Trust Peltier to come up with solutions for even the most impossible looking charts. Today he shares a marimekko chart tutorial.
What in the name of unindented VBA code is a Marimekko Chart ?
It is a variable width stacked chart. It is a good way to depict how various segments have performed wrt a set of products, essentially a market segmentation chart. See a sample chart that Jon created to the right.
I couldn’t sit still after seeing his post. So here comes market segmentation charts or marimekko charts using, <drum roll> conditional formatting.
See it for yourself, a market segmentation chart drawn in a 20×20 range of cells.
Here is a brief tutorial on how I created this. With little time and a strong coffee you can build a market segmentation chart too.
1. Adjust the data of your market segments and products
While Jon’s data (image) is oriented such that products are in columns and segments are in rows, I created the below structure as it directly maps to how the chart is drawn (segments in columns and products in rows)
I have derived the below table using formulas. It uses the number 20 (which is the size of one side of our conditional chart) and some rudimentary formulas to derive the numbers 0,8,14,18 from 40%,30%,20%,10% and so on. How ? Now would be the good time to take a sip of that strong coffee and think hard looking out of the window.
2. Create a simple 20X20 grid and start writing formulas
Ok, this is the tricky part. Ideally when the chart is ready we want to have 4 colored regions in each of the 4 segments (this can change if you have more products or more segments). Imagine you were to just write numbers in that grid such that for first product we write number “1” in each segment cells and second product, number “2” so on. Then, color all 1s, 2s, 3s and 4s differently using conditional formatting, then this is how it would look.
Now, we need to just figure out a simple formula that can automatically determine whether to output 1 or 2 or 3 or 4. ENTER THE STRONG COFFEE (or your favorite drink), slurp, slurp…
Ok, did you see those running numbers in the first column and row ? Good, We need to use those numbers to figure out certain things for us.
I have written the following formula in first cell in the 20×20 grid and copy pasted it all over the range.
=CHOOSE(MATCH(I$4,$C$13:$F$13,1), MATCH($H24,$C$14:$C$17,1), MATCH($H24,$D$14:$D$17,1), MATCH($H24,$E$14:$E$17,1), MATCH($H24,$F$14:$F$17,1))
What is it doing ? It is checking which segment the current cell belongs to by matching the top-row number with derived table’s first row (0,8,14,18). So for cell 1 this would be 1, for cell 12 this would be 3. Then, CHOOSE formula uses this information to determine which MATCH formula to run, there are 4 match formulas, each for one segment. All of them check the first-column running number with product-wise start numbers derived in the table 2 above. Slightly lost? Well, me too. Sip once more and read from beginning until it makes some sense.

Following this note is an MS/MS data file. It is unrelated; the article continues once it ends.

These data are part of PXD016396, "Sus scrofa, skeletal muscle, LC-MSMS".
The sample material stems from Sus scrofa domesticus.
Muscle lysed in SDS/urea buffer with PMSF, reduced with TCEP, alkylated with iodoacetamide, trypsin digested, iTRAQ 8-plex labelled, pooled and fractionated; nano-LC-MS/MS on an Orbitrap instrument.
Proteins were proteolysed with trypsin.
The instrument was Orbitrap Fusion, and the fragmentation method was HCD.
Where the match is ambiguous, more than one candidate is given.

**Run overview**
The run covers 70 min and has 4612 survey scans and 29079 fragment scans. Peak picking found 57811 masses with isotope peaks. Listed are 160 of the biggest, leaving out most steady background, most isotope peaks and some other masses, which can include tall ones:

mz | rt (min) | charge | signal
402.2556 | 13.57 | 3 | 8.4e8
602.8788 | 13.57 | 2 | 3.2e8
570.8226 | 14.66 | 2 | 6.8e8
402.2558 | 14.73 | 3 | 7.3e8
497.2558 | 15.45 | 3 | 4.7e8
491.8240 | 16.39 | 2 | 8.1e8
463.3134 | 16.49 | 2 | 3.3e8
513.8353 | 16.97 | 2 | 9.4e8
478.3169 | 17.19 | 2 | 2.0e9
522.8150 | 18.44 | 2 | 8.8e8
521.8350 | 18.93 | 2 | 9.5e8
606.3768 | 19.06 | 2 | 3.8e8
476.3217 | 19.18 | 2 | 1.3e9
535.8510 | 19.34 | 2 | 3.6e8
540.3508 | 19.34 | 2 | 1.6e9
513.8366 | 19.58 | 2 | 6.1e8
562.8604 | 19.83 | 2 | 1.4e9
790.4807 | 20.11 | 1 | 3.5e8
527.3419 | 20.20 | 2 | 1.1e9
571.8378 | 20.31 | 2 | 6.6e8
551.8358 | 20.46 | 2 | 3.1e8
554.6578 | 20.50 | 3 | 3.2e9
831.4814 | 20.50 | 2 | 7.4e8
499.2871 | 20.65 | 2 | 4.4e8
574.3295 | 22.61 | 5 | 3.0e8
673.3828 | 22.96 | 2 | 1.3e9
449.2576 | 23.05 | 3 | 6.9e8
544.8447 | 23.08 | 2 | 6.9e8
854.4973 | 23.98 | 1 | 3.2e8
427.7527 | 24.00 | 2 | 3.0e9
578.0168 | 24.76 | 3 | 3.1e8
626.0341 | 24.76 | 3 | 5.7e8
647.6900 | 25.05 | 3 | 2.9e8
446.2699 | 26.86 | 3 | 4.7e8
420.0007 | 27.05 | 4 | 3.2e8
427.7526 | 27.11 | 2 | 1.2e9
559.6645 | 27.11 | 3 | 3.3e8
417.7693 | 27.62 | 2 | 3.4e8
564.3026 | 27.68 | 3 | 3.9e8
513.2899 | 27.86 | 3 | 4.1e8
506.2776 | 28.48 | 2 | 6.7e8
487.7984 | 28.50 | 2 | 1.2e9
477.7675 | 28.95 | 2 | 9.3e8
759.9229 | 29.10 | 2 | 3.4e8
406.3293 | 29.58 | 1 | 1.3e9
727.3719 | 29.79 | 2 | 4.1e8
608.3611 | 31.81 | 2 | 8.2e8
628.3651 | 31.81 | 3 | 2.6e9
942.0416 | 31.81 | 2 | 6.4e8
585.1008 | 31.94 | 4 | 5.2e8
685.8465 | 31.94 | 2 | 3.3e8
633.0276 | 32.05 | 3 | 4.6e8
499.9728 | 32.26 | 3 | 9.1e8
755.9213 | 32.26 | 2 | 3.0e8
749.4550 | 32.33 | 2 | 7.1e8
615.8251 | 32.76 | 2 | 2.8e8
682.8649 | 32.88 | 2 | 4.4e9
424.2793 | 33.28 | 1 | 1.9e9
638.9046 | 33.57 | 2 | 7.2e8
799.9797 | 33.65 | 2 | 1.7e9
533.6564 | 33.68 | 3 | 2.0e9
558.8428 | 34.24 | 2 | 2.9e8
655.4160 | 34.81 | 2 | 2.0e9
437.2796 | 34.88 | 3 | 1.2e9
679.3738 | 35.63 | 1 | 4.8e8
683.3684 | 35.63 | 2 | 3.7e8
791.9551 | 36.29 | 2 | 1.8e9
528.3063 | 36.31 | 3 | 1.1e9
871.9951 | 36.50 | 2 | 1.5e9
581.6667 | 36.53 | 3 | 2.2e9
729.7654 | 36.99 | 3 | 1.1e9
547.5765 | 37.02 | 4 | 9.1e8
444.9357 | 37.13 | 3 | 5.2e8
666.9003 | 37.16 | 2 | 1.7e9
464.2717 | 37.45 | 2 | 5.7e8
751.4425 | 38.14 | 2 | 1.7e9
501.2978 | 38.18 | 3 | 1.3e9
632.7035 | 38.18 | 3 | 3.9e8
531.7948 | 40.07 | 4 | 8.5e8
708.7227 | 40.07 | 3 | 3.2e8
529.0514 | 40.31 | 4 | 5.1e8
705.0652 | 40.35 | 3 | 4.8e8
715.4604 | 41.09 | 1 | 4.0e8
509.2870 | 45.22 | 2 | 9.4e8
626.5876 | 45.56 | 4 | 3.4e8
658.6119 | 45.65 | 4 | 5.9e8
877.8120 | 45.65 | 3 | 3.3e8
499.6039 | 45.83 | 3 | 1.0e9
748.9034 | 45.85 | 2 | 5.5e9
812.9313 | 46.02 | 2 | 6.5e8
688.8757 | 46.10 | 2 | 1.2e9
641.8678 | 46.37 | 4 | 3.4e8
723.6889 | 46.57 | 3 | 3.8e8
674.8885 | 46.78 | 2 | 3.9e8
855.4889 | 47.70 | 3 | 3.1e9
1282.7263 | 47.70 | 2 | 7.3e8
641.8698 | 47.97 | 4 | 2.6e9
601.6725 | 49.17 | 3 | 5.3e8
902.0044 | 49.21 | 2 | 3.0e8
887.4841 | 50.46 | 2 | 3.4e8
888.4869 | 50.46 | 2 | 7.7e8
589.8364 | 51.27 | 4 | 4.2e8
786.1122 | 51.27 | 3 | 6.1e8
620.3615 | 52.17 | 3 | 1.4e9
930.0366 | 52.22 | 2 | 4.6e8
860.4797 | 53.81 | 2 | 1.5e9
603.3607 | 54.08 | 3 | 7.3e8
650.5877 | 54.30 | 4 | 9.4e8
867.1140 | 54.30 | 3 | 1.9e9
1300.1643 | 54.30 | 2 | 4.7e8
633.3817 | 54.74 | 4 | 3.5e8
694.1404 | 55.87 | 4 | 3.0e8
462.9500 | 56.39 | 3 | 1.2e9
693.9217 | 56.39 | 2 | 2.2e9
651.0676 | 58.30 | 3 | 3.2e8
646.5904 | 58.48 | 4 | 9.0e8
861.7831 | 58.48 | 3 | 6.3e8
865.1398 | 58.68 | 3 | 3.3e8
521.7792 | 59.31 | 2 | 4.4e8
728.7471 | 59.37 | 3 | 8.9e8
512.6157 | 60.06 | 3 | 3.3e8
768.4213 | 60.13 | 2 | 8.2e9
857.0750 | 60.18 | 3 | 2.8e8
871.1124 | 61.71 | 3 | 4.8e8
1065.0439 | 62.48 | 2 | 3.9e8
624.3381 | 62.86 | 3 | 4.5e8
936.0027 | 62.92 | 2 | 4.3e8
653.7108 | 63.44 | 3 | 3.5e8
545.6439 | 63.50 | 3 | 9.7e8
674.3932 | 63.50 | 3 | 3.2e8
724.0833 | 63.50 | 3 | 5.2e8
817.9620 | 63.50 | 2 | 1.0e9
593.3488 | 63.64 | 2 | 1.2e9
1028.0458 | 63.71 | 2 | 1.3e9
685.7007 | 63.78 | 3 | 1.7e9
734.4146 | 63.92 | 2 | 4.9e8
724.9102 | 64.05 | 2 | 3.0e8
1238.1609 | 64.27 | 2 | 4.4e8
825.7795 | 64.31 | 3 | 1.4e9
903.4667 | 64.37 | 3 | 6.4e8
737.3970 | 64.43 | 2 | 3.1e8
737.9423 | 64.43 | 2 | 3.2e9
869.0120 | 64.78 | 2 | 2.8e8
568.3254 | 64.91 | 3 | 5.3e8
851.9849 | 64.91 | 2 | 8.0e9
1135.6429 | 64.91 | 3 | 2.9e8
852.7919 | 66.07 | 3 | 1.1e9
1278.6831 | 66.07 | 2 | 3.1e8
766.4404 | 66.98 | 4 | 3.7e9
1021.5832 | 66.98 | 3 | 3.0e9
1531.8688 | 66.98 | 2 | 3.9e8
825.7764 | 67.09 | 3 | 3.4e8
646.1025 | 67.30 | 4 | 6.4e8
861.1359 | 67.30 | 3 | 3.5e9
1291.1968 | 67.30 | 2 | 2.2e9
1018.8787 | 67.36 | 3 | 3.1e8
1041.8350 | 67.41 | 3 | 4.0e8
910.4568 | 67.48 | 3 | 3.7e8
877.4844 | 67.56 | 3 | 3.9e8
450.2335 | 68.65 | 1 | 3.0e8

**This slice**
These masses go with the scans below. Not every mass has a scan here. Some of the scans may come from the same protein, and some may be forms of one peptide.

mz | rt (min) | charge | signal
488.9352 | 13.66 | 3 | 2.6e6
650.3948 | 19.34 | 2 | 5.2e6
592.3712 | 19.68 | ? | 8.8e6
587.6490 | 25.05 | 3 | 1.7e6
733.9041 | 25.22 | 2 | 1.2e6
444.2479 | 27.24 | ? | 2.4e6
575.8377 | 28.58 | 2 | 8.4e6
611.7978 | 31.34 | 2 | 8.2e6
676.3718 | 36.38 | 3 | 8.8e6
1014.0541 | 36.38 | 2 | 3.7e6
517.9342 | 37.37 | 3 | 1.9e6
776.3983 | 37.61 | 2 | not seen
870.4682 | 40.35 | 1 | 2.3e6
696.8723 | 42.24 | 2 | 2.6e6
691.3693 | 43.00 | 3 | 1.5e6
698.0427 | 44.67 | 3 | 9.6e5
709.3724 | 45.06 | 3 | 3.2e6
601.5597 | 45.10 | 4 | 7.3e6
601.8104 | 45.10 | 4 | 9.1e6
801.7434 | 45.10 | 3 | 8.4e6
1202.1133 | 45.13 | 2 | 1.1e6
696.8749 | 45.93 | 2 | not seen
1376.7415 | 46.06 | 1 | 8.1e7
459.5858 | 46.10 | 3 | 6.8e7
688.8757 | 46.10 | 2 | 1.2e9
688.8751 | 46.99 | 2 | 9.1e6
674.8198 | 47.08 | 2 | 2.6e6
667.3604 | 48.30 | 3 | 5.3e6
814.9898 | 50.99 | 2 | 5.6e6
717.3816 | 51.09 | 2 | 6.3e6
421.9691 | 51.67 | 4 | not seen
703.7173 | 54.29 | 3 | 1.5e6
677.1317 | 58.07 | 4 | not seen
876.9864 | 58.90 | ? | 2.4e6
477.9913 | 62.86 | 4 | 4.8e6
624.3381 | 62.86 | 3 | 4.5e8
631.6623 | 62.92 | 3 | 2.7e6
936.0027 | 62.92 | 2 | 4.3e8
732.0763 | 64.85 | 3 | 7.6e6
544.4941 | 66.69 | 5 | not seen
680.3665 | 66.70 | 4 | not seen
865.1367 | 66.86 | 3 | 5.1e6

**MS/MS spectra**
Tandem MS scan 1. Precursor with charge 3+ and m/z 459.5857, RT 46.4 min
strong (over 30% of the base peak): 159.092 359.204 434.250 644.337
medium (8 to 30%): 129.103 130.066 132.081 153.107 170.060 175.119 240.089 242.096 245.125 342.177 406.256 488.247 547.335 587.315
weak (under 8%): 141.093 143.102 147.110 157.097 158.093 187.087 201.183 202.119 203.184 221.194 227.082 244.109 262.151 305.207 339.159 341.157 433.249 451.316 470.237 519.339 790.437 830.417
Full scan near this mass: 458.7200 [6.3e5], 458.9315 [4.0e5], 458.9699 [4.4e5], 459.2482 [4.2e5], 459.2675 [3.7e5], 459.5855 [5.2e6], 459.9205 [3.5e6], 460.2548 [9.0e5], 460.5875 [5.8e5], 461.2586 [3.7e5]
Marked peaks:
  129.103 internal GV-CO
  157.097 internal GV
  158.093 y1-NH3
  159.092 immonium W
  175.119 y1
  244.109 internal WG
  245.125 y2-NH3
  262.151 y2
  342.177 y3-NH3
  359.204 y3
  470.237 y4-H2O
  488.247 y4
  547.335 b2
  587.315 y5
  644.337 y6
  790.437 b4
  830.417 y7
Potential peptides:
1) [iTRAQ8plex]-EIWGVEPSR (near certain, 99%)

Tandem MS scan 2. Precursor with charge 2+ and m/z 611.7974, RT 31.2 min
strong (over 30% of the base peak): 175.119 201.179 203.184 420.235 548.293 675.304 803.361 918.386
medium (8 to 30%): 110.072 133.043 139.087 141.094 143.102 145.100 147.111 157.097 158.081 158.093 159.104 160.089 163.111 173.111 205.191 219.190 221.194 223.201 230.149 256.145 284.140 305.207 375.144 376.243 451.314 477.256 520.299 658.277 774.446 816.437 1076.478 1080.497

3. Finally, apply the conditional formatting
Ok, now select the 20×20 grid and apply conditional formatting. Since I have created this in Excel 2007, I could define 4 rules, one for each number. But You can do similar using Excel 2003 (just define 3 rules, one for each number and apply 4th color to the entire range)
Also, hide the cell contents in the 20×20 grid by applying custom format code like this.
Thats all, you are now all set to show off your market segment chart. Go flaunt.
Download the market segment charts template and play around. [Excel 2007 File]
10 Responses to “Market Segmentation Charts using Conditional Formatting”
"what in the name of unindented VBA code..."
hilarious. I've always been a fan of your wit macha...
And I did not understand one bit of it.
You should get into teaching QT at IIMs.
I use conditional formatting very often. As the maximum number of rules (3 in E2003) is annoying to me, I use macros to format the cells. Using variations of the macro below, you can define as much rules as you need.
Dim xy As Range
For Each xy In Range("defined_range")
Select Case .Value
xy.Interior.ColorIndex = 44
Case 2 To 10
xy.Interior.ColorIndex = 36
Case 11 To 15
xy.Interior.ColorIndex = 15
Case 16 To 20
xy.Interior.ColorIndex = 48
Case 21 To 30
xy.Interior.ColorIndex = 4
Please, let me know if there is an easier way to go. 🙂
@Hypnos: aw... come on, you should understand something. QT at IIMs... ok, should I be insulted or what ? 😛
@Struzak: That is a cool VBA code you have got. I think 2003's limit of 3 conditional formats kind of sucks. They rectified it in 2007 although some people say CF in 2007 is slightly buggy (I haven't faced any issues till now)
Btw, did you check: http://chandoo.org/wp/2008/10/14/more-than-3-conditional-formats-in-excel/ where I have shared a piece of VBA code that would let you create more than 3 conditional formats based on conditions and formats that are totally externalized. It might help you.
@Chandoo: I've seen it. I think that both codes (yours and the one suggested by me) have its advantages and disadvantages.
Yours is optimal for more complicated formatting, the formatting itself is more simple and easier for imagination. On the other hand, it requires external data. 🙂
Using Select .. Case might be more suitable for simple formats (such as Interior.ColorIndex), does not require any external input, but sometimes it ain't easy to break the code and see the colors behind the figures. 🙁
It's good to have an option which solution to choose. Thanks. 🙂
Thank you very much chandoo. I've learnt a lot on conditional formatting through your examples. Really you are giving a great resource to learners of MS Excel.
I'm trying to use this app but I don't understand this graphic, could you help me, please?
[…] Market segmentation charts using Excel […]
Market segmentation charts
the explanation is it complete bouncing.
I just confused what you are treid to explain, & how you narrated it above ?